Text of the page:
The July 2006 issue of the William and Mary Quarterly arrived this week, containing several items pertinent to Revolutionary Boston. But unfortunately you can't read them online unless you or your sponsoring library subscribes to the William and Mary Quarterly. Which kind of negates the point.
(I would never, of course, reveal that a 2004 manuscript of Michael P. Winship's lead article on "Godly Republicanism and the Massachusetts Polity" can be downloaded in PDF form here until the seminar series sponsor cleans up the old files on its site.)
However, the journal's book reviews are available online as PDF files, and here are those that touch on Revolutionary New England:
- Holly Brewer, By Birth or Consent: Children, Law, and the Anglo-American Revolution in Authority, and Nancy Hathaway Steenburg, Children and the Criminal Law in Connecticut, 1635–1855: Changing Perceptions of Childhood (joint review with a book on children's legal status in Peru).
- E. Jennifer Monaghan, Learning to Read and Write in Colonial America. Monaghan's 1987 article on Boston's writing schools has been very useful for me, and it looks like this book sums up her findings on many types of colonial literacy education.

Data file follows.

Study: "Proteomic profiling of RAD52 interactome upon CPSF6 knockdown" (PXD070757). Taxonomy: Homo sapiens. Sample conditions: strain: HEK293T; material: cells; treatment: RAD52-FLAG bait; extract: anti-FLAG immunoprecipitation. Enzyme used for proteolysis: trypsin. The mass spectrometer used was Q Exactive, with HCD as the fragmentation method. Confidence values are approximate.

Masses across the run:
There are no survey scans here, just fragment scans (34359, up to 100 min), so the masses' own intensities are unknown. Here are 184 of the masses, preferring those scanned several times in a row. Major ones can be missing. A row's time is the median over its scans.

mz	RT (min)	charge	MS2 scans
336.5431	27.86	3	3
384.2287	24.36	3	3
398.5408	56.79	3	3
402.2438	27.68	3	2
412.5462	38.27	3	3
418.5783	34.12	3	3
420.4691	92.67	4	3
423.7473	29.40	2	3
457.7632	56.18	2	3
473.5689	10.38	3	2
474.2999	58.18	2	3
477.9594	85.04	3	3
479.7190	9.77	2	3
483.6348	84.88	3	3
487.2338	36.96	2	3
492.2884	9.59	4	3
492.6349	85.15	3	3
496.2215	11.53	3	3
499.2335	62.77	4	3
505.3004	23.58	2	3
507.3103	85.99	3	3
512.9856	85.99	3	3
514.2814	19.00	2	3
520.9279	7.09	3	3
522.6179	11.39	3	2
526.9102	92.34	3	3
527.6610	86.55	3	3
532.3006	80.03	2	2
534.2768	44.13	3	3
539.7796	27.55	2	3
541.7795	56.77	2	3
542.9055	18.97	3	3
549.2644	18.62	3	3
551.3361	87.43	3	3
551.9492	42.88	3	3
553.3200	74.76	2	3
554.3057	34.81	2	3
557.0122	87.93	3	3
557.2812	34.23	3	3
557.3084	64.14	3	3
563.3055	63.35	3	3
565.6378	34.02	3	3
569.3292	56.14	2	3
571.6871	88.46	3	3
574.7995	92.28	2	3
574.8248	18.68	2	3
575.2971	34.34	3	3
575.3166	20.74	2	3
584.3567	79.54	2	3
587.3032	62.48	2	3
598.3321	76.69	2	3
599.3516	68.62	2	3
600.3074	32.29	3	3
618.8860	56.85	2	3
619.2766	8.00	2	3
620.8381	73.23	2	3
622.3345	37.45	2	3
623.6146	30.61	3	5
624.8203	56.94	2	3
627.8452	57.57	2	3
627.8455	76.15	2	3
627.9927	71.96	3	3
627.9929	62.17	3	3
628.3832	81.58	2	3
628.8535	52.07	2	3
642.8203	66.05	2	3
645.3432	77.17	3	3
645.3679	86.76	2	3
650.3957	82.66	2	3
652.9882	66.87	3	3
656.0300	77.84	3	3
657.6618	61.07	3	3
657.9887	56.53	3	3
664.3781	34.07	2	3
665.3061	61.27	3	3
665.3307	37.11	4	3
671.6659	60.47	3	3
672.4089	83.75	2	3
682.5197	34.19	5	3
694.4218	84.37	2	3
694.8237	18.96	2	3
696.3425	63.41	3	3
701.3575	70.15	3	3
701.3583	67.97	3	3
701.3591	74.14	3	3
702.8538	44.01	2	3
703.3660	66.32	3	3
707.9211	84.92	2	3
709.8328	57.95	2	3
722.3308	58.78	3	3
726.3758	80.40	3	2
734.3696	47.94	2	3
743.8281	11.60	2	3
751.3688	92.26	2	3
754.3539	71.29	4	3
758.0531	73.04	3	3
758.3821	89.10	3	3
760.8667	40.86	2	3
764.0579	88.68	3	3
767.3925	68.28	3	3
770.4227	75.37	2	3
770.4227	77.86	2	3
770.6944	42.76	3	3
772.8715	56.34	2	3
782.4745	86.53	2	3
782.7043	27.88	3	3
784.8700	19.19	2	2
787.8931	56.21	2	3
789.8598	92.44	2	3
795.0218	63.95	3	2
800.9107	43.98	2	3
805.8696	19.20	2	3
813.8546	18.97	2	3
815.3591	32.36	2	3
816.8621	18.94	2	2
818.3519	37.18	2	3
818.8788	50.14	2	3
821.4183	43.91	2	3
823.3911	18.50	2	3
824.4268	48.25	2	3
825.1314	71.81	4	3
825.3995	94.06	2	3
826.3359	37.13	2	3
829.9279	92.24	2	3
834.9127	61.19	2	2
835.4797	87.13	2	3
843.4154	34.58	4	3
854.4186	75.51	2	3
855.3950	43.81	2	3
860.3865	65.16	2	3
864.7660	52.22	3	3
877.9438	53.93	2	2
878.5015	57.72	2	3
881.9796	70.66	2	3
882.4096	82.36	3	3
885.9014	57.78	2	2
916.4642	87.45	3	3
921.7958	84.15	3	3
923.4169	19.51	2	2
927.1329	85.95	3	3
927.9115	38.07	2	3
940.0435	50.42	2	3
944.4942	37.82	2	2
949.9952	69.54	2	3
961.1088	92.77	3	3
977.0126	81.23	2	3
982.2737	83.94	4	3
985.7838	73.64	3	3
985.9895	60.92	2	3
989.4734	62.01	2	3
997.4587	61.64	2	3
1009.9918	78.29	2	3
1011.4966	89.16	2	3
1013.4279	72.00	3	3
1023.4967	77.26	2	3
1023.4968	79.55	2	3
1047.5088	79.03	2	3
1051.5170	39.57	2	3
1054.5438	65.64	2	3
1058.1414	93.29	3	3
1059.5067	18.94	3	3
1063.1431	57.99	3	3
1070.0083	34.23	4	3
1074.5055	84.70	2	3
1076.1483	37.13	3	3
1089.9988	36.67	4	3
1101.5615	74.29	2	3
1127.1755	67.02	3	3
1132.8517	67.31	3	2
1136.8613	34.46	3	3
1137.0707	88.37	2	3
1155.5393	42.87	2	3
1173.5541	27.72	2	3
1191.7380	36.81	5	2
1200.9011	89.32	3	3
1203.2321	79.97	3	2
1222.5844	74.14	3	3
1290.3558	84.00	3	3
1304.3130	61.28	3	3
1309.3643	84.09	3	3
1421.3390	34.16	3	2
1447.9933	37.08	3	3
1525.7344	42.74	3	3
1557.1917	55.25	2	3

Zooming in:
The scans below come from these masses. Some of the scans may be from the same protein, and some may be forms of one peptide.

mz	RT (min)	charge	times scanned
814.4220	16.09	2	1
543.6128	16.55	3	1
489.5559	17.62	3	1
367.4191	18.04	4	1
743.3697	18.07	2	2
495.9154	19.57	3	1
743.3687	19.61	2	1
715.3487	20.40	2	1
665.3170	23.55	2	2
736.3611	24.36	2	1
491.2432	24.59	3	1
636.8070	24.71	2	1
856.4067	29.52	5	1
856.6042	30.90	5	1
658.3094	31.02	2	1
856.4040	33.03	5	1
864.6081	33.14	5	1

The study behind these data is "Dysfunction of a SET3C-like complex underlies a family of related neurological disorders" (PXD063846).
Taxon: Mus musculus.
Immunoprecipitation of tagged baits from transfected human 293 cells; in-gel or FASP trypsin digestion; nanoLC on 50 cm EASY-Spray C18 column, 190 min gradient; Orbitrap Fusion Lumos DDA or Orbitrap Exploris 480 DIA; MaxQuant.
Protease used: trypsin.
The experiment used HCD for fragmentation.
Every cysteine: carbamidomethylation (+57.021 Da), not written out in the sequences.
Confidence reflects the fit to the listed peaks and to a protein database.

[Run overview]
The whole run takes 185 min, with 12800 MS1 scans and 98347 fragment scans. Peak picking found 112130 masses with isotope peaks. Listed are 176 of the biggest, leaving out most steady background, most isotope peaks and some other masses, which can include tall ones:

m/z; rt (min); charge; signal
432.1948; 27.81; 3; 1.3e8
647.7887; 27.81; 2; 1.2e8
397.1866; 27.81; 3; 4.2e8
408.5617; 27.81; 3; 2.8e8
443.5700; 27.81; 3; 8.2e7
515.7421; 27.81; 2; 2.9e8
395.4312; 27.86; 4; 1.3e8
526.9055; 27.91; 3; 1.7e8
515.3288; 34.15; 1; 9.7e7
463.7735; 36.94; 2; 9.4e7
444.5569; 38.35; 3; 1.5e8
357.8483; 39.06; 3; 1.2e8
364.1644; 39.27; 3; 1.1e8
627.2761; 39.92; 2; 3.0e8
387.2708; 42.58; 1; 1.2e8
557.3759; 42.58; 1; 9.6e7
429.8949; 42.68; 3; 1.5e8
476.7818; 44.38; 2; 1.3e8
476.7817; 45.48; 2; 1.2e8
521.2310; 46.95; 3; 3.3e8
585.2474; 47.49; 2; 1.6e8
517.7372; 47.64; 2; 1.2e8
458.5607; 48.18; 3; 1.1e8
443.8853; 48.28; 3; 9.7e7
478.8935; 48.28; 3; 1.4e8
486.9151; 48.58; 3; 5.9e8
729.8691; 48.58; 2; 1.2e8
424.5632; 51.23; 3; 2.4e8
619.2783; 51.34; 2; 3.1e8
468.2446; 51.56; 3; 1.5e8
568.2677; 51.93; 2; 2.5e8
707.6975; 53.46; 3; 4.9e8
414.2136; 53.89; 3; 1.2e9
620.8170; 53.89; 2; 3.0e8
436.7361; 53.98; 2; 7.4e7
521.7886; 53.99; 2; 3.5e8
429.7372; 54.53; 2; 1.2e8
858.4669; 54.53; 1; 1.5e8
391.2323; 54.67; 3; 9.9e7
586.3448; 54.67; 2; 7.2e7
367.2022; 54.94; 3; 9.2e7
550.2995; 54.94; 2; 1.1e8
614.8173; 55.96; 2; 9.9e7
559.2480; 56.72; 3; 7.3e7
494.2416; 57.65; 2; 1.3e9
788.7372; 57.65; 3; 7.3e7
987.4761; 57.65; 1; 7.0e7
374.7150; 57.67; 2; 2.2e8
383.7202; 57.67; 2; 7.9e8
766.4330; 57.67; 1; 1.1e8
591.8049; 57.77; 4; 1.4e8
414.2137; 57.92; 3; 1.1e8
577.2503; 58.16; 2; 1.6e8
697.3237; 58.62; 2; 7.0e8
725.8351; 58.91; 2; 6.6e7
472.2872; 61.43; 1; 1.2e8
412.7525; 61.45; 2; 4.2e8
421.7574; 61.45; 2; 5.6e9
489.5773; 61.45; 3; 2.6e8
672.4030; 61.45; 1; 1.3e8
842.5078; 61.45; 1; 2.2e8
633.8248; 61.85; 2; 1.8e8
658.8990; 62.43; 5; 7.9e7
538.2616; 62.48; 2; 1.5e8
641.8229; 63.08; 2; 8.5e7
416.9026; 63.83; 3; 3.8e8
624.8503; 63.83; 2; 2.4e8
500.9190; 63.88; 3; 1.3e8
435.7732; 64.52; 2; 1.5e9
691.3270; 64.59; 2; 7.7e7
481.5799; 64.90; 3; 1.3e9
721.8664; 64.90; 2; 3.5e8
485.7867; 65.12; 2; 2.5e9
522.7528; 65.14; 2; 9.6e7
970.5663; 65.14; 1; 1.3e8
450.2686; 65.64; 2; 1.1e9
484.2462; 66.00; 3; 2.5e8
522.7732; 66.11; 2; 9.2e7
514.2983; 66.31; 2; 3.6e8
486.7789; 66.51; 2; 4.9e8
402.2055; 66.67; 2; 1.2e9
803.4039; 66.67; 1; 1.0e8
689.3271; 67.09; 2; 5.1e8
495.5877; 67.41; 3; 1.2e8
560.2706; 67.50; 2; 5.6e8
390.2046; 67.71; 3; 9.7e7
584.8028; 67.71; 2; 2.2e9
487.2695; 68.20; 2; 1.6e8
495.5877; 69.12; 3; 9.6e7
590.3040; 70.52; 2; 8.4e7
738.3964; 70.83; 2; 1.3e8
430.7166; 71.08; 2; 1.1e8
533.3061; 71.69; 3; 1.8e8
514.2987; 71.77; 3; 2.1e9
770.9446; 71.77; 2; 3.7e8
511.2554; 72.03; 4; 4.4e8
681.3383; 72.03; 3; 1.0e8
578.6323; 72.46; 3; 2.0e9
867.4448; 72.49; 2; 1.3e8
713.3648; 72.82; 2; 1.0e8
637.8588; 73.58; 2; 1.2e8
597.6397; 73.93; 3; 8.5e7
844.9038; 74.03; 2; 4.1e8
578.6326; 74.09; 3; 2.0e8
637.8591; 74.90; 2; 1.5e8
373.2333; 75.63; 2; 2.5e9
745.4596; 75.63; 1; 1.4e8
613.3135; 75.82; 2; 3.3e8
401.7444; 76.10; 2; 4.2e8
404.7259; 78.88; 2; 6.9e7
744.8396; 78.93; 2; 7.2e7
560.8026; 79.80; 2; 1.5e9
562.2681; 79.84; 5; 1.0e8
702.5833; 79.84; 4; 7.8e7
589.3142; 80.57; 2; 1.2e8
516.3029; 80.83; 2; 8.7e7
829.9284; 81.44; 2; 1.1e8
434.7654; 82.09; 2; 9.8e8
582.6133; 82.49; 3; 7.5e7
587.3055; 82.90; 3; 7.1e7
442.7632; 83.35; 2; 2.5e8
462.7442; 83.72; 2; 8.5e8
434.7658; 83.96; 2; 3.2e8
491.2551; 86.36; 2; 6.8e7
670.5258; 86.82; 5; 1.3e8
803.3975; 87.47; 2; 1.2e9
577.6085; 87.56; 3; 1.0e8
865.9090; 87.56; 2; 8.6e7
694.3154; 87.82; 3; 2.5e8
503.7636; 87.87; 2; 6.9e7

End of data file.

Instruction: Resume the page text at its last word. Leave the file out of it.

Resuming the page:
- Jennifer J. Baker, Securing the Commonwealth: Debt, Speculation, and Writing in the Making of Early America. Includes a reading of the plays of Royall Tyler.
- Peter C. Messer, Stories of Independence: Identity, Ideology, and History in Eighteenth-Century America.
- Alfred F. Young, Masquerade: The Life and Times of Deborah Sampson, Continental Soldier. An unusually detailed biography of an unusual, non-elite woman.
- Cassandra Pybus, Epic Journeys of Freedom: Runaway Slaves of the American Revolution and Their Global Quest for Liberty. There are links to the New Yorker review and a Pybus public lecture in this post.
- Bernard L. Herman, Town House: Architecture and Material Life in the Early American City, 1780–1830.
- Mary Beth Sievens, Stray Wives: Marital Conflict in Early National New England.